To determine whether STP was effective in BZD-resistant SE we compared the ability of STP or DZP to terminate SE when administered at the onset of stage 3 behavioral convulsions (brief SE) or 45 min after the first stage 3 seizure (established SE). As reported previously (Kapur & Macdonald, 1997), in established SE, seizures became pharmacoresistant to DZP. In young animals the dose producing a 50% reduction in seizure score (ED50) for DZP increased 14-fold when DZP was administered during established SE. Similarly, in adult animals the DZP ED50 increased 11-fold during established SE. This decrease in the effectiveness of DZP is thought to be caused by the activity-dependent internalization of γ2-containing GABAA receptors (Naylor et al., 2005; Goodkin et al., 2008). In contrast, STP was equally effective in terminating both brief and established SE in young animals. STP retained effectiveness in established SE in adult animals as well. We suggest that the ability of STP to remain effective in established SE, when seizures have become resistant to BZDs, is due to the unique subunit selectivity profile of STP at GABAA receptors.

To further examine the effect of STP on GABAergic inhibition, we characterized the effect of the drug on GABAA receptor–mediated currents in dentate granule cells. As previously reported (Quilichini et al., 2006), we found that STP prolonged the decay time of the GABAA receptor–mediated inhibitory postsynaptic current (IPSC). However, this IPSC prolongation was significantly greater in young animals (5–8 days old) than in animals from older age groups (20–26 days old or 59–65 days old). It is important to note that the age-dependence of IPSC potentiation by STP was similar to the observed age-dependence of the anticonvulsant effect of the drug.

For treatment of Dravet syndrome STP is often combined with the 1,5-benzodiazepine, clobazam. To determine whether these drugs act at a common site on the receptor we first assessed whether their actions were additive. We found that IPSC potentiation by STP summed with the potentiation produced by a maximal concentration of clobazam, suggesting that the drugs acted at separate sites. In addition, we found that the benzodiazepine-site antagonist flumazenil blocked potentiation by both DZP and clobazam, but not STP. These findings demonstrate that STP acts on the GABAA receptor at a site independent from the BZD binding site, as has been previously proposed (Quilichini et al., 2006).

The ability of STP to retain anticonvulsant potency in established SE could be explained by the continued ability of the drug to potentiate the IPSC during SE. To investigate this possibility, we compared the effect of STP on IPSCs in dentate granule cells from naive animals and from animals that had experienced 45 min of continuous seizure activity. STP potentiated the IPSC in granule cells from both groups of animals to a similar extent. In contrast, potentiation of the IPSC by DZP was significantly reduced in animals that had experienced prolonged seizure activity. These findings demonstrate that STP, but not DZP, retains potency in established SE and suggest that the continued ability of STP to potentiate the IPSC underlies its ability to remain effective in established SE.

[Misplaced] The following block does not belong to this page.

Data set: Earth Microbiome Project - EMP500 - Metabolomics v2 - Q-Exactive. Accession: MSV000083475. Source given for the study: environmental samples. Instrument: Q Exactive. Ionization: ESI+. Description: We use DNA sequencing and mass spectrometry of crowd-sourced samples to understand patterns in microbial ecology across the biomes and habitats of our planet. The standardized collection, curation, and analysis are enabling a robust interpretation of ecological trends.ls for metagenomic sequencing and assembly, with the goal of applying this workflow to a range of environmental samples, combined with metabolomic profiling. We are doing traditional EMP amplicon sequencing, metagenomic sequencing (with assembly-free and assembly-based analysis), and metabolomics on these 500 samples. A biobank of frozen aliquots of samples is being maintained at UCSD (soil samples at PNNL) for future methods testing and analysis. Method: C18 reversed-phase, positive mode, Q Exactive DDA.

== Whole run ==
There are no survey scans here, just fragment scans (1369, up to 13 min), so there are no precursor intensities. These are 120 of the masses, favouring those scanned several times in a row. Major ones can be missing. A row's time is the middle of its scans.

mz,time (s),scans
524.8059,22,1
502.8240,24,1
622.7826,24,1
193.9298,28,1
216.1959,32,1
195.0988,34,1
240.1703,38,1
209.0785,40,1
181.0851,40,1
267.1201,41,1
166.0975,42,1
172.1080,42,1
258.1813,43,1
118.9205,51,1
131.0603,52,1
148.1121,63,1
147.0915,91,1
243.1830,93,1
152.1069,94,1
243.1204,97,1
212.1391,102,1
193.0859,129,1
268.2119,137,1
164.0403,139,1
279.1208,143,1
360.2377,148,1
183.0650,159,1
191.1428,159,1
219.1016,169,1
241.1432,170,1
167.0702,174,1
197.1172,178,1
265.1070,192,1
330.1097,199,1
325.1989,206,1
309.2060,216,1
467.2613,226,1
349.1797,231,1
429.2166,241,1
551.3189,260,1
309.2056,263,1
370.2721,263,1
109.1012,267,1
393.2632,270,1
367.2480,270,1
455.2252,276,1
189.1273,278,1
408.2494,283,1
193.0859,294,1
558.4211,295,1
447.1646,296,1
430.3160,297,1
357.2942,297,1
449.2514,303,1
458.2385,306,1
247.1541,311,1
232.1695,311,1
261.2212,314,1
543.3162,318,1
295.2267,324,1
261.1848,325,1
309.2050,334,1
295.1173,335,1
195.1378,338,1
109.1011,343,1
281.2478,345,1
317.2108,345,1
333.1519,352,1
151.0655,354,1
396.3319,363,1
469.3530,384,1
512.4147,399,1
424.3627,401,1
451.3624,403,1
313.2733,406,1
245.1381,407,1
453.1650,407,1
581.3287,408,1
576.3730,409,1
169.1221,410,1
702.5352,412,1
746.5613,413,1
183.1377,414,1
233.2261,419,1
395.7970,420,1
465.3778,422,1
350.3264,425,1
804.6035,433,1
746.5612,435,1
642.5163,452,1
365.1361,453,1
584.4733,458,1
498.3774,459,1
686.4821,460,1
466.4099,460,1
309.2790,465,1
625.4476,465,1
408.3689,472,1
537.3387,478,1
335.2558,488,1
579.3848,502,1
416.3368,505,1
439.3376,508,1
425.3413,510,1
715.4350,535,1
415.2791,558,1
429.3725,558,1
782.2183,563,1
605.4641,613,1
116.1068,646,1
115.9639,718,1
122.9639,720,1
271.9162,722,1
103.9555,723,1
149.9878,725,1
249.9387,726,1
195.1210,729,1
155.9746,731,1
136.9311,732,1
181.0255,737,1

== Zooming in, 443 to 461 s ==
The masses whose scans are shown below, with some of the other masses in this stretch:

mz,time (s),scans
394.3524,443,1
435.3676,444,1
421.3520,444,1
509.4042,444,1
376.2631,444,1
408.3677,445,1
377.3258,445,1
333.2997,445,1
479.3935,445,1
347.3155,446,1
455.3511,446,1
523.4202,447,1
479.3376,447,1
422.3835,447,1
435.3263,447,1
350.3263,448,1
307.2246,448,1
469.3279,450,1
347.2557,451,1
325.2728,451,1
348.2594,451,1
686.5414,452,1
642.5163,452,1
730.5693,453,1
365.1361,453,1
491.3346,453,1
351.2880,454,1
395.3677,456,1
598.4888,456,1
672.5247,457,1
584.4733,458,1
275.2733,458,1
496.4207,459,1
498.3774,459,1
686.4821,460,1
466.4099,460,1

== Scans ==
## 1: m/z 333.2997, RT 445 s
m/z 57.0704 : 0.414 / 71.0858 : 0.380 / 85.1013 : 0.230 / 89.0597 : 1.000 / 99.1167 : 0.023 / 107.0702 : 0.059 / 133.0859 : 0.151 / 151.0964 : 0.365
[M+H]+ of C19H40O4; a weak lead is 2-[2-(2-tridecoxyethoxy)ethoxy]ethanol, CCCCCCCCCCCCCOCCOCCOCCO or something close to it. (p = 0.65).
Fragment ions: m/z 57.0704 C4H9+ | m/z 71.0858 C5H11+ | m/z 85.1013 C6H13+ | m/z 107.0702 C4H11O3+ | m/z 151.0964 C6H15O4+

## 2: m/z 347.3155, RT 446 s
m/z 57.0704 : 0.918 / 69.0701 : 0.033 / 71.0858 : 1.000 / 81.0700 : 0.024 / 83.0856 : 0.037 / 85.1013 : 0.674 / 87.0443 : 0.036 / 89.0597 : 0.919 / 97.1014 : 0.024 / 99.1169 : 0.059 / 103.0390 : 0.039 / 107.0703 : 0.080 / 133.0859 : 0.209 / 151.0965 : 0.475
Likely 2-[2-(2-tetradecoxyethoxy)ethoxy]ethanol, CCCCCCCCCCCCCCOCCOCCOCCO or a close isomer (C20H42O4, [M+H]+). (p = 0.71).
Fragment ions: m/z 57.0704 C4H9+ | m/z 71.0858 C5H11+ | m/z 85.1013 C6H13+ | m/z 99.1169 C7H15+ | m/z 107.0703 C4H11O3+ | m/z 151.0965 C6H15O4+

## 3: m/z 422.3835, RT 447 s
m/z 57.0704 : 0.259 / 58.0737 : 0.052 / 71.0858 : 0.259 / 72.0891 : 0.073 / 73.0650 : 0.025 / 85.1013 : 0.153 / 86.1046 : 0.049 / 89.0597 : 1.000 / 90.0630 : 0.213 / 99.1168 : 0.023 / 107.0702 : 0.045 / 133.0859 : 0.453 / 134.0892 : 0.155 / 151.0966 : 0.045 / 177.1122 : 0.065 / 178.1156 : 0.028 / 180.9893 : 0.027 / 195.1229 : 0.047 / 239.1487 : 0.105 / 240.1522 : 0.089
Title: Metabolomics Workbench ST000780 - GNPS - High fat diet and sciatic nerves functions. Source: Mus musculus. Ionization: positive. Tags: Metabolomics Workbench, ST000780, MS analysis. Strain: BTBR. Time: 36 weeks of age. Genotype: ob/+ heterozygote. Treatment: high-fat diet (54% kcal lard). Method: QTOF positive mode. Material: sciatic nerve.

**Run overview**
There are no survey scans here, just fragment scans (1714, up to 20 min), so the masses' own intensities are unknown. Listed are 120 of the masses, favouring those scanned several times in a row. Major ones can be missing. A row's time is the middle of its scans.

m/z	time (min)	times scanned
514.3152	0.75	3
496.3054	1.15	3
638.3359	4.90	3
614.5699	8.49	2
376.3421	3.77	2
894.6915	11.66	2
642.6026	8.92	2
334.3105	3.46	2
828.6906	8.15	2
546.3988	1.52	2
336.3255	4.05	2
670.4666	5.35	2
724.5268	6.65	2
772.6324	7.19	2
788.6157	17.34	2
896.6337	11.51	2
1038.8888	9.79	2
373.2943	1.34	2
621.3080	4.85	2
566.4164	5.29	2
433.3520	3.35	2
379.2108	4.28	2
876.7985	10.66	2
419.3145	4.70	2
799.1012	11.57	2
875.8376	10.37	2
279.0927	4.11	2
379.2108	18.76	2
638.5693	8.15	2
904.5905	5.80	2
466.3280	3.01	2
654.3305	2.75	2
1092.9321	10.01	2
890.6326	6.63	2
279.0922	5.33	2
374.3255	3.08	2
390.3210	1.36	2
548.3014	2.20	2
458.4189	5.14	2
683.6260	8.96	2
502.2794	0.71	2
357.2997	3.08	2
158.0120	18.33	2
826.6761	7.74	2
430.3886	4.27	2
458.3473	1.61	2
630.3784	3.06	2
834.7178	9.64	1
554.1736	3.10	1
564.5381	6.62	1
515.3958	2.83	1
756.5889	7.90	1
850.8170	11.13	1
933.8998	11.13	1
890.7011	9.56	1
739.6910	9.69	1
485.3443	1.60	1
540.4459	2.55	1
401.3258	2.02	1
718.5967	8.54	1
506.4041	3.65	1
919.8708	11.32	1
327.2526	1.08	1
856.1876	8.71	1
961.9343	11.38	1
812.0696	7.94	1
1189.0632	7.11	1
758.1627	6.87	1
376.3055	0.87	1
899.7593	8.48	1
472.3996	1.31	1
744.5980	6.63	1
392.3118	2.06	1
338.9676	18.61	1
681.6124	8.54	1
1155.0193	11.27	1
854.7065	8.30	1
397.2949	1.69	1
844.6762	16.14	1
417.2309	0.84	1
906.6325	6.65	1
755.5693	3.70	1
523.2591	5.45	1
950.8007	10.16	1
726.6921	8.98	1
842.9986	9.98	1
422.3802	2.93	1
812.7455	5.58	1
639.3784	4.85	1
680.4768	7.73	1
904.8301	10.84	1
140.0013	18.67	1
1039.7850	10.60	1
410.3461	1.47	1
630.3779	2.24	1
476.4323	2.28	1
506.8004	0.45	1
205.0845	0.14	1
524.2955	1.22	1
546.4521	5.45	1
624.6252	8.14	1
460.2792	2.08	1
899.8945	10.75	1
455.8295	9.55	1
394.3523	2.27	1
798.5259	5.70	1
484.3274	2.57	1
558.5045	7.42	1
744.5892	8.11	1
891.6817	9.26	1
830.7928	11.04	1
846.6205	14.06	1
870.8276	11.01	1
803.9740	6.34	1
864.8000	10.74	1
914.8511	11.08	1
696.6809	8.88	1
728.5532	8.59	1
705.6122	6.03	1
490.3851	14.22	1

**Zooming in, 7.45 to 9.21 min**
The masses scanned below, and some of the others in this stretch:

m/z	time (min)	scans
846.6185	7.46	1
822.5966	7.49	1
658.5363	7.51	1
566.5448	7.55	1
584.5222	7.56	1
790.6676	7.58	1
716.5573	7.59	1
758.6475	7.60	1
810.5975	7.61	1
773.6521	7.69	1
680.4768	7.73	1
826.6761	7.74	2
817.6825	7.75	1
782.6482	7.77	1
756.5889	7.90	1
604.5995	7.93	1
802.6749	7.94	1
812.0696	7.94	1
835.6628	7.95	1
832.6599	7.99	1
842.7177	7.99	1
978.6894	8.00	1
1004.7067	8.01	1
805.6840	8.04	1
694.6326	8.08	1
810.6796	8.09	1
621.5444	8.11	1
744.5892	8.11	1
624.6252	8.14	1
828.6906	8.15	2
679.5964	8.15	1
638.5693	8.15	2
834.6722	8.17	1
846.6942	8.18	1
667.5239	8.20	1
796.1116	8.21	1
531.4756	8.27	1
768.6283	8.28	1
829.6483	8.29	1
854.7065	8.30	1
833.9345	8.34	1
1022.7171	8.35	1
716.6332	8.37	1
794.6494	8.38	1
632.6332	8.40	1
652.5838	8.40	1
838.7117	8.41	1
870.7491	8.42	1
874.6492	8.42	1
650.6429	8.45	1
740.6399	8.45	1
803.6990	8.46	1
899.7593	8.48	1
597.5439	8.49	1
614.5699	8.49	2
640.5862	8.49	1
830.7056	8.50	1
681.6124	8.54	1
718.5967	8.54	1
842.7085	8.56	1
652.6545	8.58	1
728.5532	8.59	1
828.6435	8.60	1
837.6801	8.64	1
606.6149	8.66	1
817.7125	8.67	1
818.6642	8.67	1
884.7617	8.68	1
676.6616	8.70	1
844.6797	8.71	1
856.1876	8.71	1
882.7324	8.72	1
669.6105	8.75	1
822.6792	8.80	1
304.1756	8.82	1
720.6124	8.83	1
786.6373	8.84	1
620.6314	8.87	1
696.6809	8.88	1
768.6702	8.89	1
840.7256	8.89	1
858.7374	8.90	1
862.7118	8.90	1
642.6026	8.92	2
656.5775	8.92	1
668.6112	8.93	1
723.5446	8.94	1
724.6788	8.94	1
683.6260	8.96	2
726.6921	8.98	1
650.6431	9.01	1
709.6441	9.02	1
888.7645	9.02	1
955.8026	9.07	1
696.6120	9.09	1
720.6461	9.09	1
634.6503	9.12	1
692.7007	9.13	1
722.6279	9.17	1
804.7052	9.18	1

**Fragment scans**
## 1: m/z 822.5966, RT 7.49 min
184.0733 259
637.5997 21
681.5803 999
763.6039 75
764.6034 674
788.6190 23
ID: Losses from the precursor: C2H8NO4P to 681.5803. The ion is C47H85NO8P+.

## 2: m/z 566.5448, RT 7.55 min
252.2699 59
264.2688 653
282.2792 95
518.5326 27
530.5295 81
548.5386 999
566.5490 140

Tonic inhibition in the dentate gyrus is mediated by GABAA receptors containing α4 and δ subunits as well as those containing α5 and γ2 subunits (Zhang et al., 2007). The ability of STP to act at receptors containing these subunits suggests that potentiation of tonic GABA currents may contribute to the anticonvulsant effect of STP. We compared the effect of STP on tonic GABA current in dentate granule cells in young (21–23 day old) naive animals to that in animals with established SE. STP significantly and similarly potentiated the tonic current in both groups of animals. The continued effectiveness of STP on tonic inhibition in established SE was likely due to the persistence of δ-containing GABAA receptors on the membrane surface (Goodkin et al., 2008). In contrast, DZP does not act at δ-containing receptors. However, DZP still potentiated the tonic GABA current in granule cells in naive animals, possibly by acting on extrasynaptic α5/γ2-containing GABAA receptors (Zhang et al., 2007). This potentiation by DZP was lost in established SE, likely due to internalization of these γ2-containing receptors (Naylor et al., 2005; Goodkin et al., 2008).

STP can increase GABA release by acting presynaptically on inhibitory terminals (Quilichini et al., 2006). This action could contribute to the effects of STP on IPSC decay and tonic inhibition as well as the anticonvulsant effect of the compound. In naive animals, we found that STP did not alter the amplitude of spontaneous miniature IPSCs (mIPSCs), but significantly increased the frequency and decay time of the events. These findings point to both presynaptic and postsynaptic actions of STP on GABAergic inhibition. The effects of STP on mIPSCs persisted in established SE. In contrast, in naive animals DZP significantly potentiated only the decay time of mIPSCs, without affecting mIPSC frequency. Therefore, DZP acted entirely postsynaptically on GABAA receptors. As predicted, in established SE, the effect of DZP on mIPSC decay was significantly reduced. Therefore, STP, but not DZP acts presynaptically to facilitate GABAergic inhibition, and this effect remains in established SE. The presynaptic effect of STP to enhance GABA release differentiates it from both barbiturates and BZDs, further demonstrating the unique pharmacologic profile of this drug.

In summary, these findings suggest that at doses that yield therapeutically relevant concentrations, STP is anticonvulsant by potentiating GABAergic inhibition. The subunit selectivity profile of STP enables it to remain effective despite GABAA receptor subunit changes in established SE. The need for novel therapies for established SE is underscored by clinical studies showing that the majority of patients undergoing SE do not receive treatment within 30 min of seizure onset (Pellock et al., 2004). The increased duration of these seizures decreases their likelihood of being successfully treated with BZDs. The additive effects of BZDs and STP observed in the present study suggest that the combination of STP and BZDs would produce stronger enhancement of GABAergic inhibition and potentiate a greater variety of GABAA receptors than would BZDs alone. These findings point to the potential utility of STP, either alone or as add-on therapy, for treatment of established and BZD-resistant SE. Furthermore, the age dependence of its anticonvulsant effect suggests that STP would be most effective in treating SE in children where it is most prevalent.

Acknowledgment

This work was supported by Biocodex.

Disclosure

D.K.G declares no conflict of interest. D.D.M. is an inventor on a patent application regarding the use of stiripentol in status epilepticus. The authors confirm that they have read the Journal's position on issues involved in ethical publication and affirm that this report is consistent with those guidelines.

Ancillary